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E-Cigarettes and Asthma
Most everyone has become familiar with electronic cigarettes, or e-cigarettes. You’ve probably heard of “vaping” and other terminology used in regard to e-cigarettes. Some people view e-cigarettes as a step on the way to stop smoking, while others see them as dangerous as cigarettes. What exactly is an e-cigarette and are they dangerous for the smoker and those exposed to exhaled vapor, especially those who have asthma and other lung diseases?
An e-cigarette is an electronic device used to simulate (or take the place of) smoking tobacco cigarettes. The device, which may look similar to a regular cigarette, generally contains a battery, a nicotine (or other flavor) solution in a chamber, and an atomizer. The atomizer, made of a heating element and some type of wicking material, heats the nicotine solution, creating a vapor that is inhaled into the lungs, like smoke from a cigarette.
“E-cigs” are still fairly new and not many scientific studies have been conducted on the “vaper” and those breathing in second-hand vapor.
Major health concerns with e-cigarettes are:
• The “e-juice” used in e-cigs is not regulated and there is no guarantee about the actual amount of nicotine and other substances used in nicotine solutions. In addition, there is no regulation on the other substances are actually in the “e-juice.”
• Long-term health effects of inhaling unknown chemical substances is unknown.
• Increased number of teens are using e-cigarettes; there is a concern that the nicotine inhaled during vaping will lead to nicotine addiction and teens later taking up tobacco cigarettes.
• Vapor has been shown to reduce air quality; however no long-term studies have been conducted on the effects of long-term vaping or second-hand inhaling of vapor.
• Nicotine is a highly addictive psychoactive drug: it acts a stimulant, but it can also have a relaxing effect.
Common side effects from vaping include sore throat, eczema and increased thirst by those using electronic cigarettes. It’s also rare, but some people may be allergic to the propylene glycol (PG) contained in some e-juice solutions.
E-Cigarettes and Indoor Air Pollution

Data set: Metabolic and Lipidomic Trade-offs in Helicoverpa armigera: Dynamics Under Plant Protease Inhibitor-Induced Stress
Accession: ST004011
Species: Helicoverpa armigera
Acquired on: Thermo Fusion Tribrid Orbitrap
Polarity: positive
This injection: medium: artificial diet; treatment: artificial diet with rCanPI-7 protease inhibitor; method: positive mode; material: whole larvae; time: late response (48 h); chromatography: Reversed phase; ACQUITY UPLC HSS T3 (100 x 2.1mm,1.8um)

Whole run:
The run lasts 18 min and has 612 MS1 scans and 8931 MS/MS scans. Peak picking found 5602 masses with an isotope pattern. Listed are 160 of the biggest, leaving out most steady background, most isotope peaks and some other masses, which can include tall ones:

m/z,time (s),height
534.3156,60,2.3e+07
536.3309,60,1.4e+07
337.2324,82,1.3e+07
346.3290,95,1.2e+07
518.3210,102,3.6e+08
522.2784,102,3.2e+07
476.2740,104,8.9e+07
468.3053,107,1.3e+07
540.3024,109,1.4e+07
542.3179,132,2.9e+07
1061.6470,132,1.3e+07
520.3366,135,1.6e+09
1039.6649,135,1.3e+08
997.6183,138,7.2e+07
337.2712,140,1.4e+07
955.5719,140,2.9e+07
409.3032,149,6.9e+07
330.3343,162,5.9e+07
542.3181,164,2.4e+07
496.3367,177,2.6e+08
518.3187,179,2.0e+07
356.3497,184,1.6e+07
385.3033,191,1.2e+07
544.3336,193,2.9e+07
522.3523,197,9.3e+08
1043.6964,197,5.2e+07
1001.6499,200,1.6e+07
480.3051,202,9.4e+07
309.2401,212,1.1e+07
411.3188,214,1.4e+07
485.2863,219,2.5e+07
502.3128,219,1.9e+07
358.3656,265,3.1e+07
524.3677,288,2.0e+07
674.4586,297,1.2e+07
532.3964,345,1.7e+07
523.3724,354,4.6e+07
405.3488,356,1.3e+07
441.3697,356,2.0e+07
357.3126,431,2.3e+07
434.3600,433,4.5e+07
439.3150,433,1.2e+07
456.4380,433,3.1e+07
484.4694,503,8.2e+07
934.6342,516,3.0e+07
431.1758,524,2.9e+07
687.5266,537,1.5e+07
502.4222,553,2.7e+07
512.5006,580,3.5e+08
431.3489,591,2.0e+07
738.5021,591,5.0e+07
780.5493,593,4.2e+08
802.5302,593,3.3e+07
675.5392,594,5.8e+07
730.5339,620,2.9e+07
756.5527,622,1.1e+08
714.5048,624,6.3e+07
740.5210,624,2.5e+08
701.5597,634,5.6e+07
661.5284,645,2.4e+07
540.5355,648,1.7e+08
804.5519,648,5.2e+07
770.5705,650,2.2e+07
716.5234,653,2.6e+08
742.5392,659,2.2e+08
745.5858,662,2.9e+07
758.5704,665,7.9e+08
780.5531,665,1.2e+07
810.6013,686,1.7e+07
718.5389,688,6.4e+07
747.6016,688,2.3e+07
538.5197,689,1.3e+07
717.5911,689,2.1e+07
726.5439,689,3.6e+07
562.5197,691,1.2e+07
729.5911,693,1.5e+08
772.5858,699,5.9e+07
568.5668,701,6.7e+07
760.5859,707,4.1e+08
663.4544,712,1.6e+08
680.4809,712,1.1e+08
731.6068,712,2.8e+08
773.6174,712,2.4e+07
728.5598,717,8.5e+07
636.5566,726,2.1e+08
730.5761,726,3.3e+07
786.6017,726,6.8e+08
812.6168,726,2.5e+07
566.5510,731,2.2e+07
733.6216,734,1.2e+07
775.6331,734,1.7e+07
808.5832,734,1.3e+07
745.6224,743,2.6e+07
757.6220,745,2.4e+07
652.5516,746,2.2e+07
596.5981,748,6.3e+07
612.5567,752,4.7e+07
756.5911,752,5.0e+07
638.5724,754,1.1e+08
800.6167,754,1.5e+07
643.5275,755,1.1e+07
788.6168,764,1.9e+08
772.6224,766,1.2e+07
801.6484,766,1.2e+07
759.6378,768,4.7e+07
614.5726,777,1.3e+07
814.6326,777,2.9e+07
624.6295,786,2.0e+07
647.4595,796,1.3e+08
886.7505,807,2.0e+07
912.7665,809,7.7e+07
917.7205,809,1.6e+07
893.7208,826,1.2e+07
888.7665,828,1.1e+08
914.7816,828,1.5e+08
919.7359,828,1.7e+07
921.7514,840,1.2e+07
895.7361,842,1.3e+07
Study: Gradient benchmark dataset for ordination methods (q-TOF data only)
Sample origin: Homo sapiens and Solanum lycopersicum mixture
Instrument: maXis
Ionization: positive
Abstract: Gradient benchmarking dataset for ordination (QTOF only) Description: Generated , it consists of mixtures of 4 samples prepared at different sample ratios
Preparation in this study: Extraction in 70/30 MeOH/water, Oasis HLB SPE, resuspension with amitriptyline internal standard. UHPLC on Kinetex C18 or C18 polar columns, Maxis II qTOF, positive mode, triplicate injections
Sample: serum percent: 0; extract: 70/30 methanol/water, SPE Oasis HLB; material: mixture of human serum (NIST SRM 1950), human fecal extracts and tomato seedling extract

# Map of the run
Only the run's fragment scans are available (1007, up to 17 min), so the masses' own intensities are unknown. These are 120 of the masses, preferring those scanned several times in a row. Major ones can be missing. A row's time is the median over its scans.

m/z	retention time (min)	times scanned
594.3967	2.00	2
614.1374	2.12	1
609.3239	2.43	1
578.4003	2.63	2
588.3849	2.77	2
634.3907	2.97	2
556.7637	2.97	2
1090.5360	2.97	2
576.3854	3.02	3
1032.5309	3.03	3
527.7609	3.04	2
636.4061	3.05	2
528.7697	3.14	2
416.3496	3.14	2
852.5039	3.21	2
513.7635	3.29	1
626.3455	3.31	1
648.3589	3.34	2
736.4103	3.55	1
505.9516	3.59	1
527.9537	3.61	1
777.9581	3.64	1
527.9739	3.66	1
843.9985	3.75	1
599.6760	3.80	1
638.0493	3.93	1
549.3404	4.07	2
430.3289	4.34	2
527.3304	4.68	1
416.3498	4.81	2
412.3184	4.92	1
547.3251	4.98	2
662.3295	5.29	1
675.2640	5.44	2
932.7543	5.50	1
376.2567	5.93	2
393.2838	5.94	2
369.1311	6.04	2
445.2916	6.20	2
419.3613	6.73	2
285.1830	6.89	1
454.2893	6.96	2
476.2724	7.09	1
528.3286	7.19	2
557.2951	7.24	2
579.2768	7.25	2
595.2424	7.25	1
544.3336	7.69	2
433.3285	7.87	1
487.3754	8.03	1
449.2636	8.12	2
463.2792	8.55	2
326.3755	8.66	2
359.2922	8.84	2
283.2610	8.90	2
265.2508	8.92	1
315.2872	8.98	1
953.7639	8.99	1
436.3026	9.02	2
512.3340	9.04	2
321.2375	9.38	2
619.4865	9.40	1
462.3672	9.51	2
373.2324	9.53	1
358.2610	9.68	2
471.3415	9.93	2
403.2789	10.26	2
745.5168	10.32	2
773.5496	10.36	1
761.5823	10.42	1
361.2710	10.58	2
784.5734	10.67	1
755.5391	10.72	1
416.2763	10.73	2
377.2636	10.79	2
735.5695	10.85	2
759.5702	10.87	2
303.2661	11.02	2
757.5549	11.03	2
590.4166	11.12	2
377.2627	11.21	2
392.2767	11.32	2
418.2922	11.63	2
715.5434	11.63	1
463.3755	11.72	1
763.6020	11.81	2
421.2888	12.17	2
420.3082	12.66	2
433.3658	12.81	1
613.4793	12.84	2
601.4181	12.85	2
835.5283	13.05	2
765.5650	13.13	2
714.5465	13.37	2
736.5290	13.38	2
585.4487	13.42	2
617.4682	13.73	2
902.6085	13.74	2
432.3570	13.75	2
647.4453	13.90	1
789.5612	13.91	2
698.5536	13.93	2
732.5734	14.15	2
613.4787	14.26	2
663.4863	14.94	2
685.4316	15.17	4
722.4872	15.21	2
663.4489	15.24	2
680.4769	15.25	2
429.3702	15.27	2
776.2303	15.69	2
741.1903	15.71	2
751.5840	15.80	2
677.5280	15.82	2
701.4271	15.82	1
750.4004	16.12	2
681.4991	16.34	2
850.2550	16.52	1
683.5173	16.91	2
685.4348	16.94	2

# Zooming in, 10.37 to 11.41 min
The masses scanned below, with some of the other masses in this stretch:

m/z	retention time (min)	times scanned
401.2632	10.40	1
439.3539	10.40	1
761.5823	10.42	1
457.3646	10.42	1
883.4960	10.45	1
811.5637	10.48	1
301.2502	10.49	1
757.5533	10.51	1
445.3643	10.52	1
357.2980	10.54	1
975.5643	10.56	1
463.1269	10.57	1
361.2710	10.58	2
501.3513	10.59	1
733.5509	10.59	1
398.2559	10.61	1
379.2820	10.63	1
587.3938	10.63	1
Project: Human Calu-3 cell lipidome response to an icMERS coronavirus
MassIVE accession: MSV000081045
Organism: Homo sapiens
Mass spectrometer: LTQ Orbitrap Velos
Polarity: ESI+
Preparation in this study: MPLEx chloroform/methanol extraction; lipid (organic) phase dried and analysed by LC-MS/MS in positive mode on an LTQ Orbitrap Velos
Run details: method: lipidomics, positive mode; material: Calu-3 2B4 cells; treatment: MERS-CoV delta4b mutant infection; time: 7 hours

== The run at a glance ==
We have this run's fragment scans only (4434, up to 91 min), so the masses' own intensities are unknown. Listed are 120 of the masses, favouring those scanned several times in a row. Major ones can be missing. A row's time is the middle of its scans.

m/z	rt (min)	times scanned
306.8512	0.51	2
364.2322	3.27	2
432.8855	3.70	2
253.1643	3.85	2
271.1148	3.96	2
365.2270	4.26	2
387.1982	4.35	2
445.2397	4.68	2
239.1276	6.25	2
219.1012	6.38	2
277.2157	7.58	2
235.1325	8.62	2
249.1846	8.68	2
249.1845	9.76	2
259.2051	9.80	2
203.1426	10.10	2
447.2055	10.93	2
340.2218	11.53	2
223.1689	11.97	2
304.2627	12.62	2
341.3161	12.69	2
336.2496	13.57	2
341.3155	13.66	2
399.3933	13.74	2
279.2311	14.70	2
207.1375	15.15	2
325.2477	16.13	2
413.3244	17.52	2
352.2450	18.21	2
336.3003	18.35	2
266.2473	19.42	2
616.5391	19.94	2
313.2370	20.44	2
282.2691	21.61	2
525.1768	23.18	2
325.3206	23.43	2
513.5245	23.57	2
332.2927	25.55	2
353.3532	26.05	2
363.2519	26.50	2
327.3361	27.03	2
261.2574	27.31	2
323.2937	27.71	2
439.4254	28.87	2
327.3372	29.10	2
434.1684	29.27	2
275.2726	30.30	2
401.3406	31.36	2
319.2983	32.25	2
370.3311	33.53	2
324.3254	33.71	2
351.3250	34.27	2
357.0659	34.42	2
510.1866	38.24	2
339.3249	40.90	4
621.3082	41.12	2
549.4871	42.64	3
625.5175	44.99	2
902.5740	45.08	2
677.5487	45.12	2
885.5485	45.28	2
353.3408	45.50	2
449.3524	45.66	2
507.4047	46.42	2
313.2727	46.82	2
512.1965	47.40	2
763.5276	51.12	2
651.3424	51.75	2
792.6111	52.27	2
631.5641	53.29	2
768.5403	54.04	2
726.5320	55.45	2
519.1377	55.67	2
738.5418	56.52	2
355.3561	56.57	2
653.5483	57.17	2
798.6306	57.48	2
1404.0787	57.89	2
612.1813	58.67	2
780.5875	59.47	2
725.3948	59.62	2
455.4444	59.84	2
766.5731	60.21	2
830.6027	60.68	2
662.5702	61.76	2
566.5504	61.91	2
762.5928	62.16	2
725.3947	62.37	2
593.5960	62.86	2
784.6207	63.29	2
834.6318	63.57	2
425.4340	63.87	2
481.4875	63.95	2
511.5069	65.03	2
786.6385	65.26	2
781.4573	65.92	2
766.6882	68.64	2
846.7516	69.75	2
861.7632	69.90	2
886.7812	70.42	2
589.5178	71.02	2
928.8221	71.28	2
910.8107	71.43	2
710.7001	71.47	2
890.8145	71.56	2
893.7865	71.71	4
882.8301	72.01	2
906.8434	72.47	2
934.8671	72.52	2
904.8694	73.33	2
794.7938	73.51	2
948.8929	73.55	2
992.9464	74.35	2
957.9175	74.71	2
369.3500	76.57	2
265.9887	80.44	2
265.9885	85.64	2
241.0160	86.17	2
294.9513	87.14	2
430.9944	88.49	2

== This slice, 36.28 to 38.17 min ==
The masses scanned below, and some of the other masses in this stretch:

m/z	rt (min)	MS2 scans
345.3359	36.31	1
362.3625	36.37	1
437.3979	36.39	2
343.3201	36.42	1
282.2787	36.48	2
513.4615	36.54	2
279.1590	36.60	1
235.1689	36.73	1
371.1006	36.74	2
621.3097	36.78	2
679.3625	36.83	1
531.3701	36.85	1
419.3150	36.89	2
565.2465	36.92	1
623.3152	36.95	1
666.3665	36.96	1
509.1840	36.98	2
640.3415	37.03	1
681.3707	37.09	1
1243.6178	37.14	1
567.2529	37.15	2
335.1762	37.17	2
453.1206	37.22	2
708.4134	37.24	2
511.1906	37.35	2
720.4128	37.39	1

The FDA has issued an advisory that e-cigarettes are not emission-free. E-cigs give off ultrafine particles that can be inhaled. The ultrafine liquid particles measure less than 2.5 micrometers across, which means they can penetrate deep into the lungs. These particles can be harmful to the “vaper” and those inhaling second-hand vapors. Over time, or with several people vaping in a room at the same time, these chemicals could accumulate and contribute to indoor air pollution.
Electronic cigarettes typically contain: nicotine, flavors, tobacco-specific nitrosamines, volatile organic compounds, acetone, formaldehyde, acetaldehyde, benzo(a)pyrene, silicate and various metal particles (copper, magnesium, lead, chromium, potassium, zinc and manganese).
Vaping and Asthma
Scientists at the University of Athens, Greece conducted studies on the short-term effects of vaping on human airways. The study volunteers included a mix of smokers, non-smokers, and people who had COPD or asthma (some were smokers, some were non-smokers).
The volunteers were asked to use an e-cigarette for 10 minutes at a time, inhaling the vapor deep into their lungs. A spirometry test and other lung function tests were given to see how the volunteers’ lungs were affected. After 10 minutes of smoking, volunteers (who had healthy lungs) showed a decrease in lung function.
What’s the Take Away?
Doctors seem to feel that vaping is somewhat safer than smoking, but do not advise anyone to begin vaping if they’re not already smoking. Long-term health effects are unknown. It is also recommended that vapers not use their e-cigs in indoor areas, due to the chemicals given off by vaping.
Vaping has a definite effect on the lungs of those using e-cigs. If someone in your home has multiple chemical sensitivities and/or has a lung disease (such as asthma) and shows signs of reaction to the vapors, it is recommended to use electronic cigarettes away from them. Too little is known about the effects of inhaling second-hand vapors—erring on the side of caution is the best for everyone at home or in public places, until more is known about the long-term effects of vaping.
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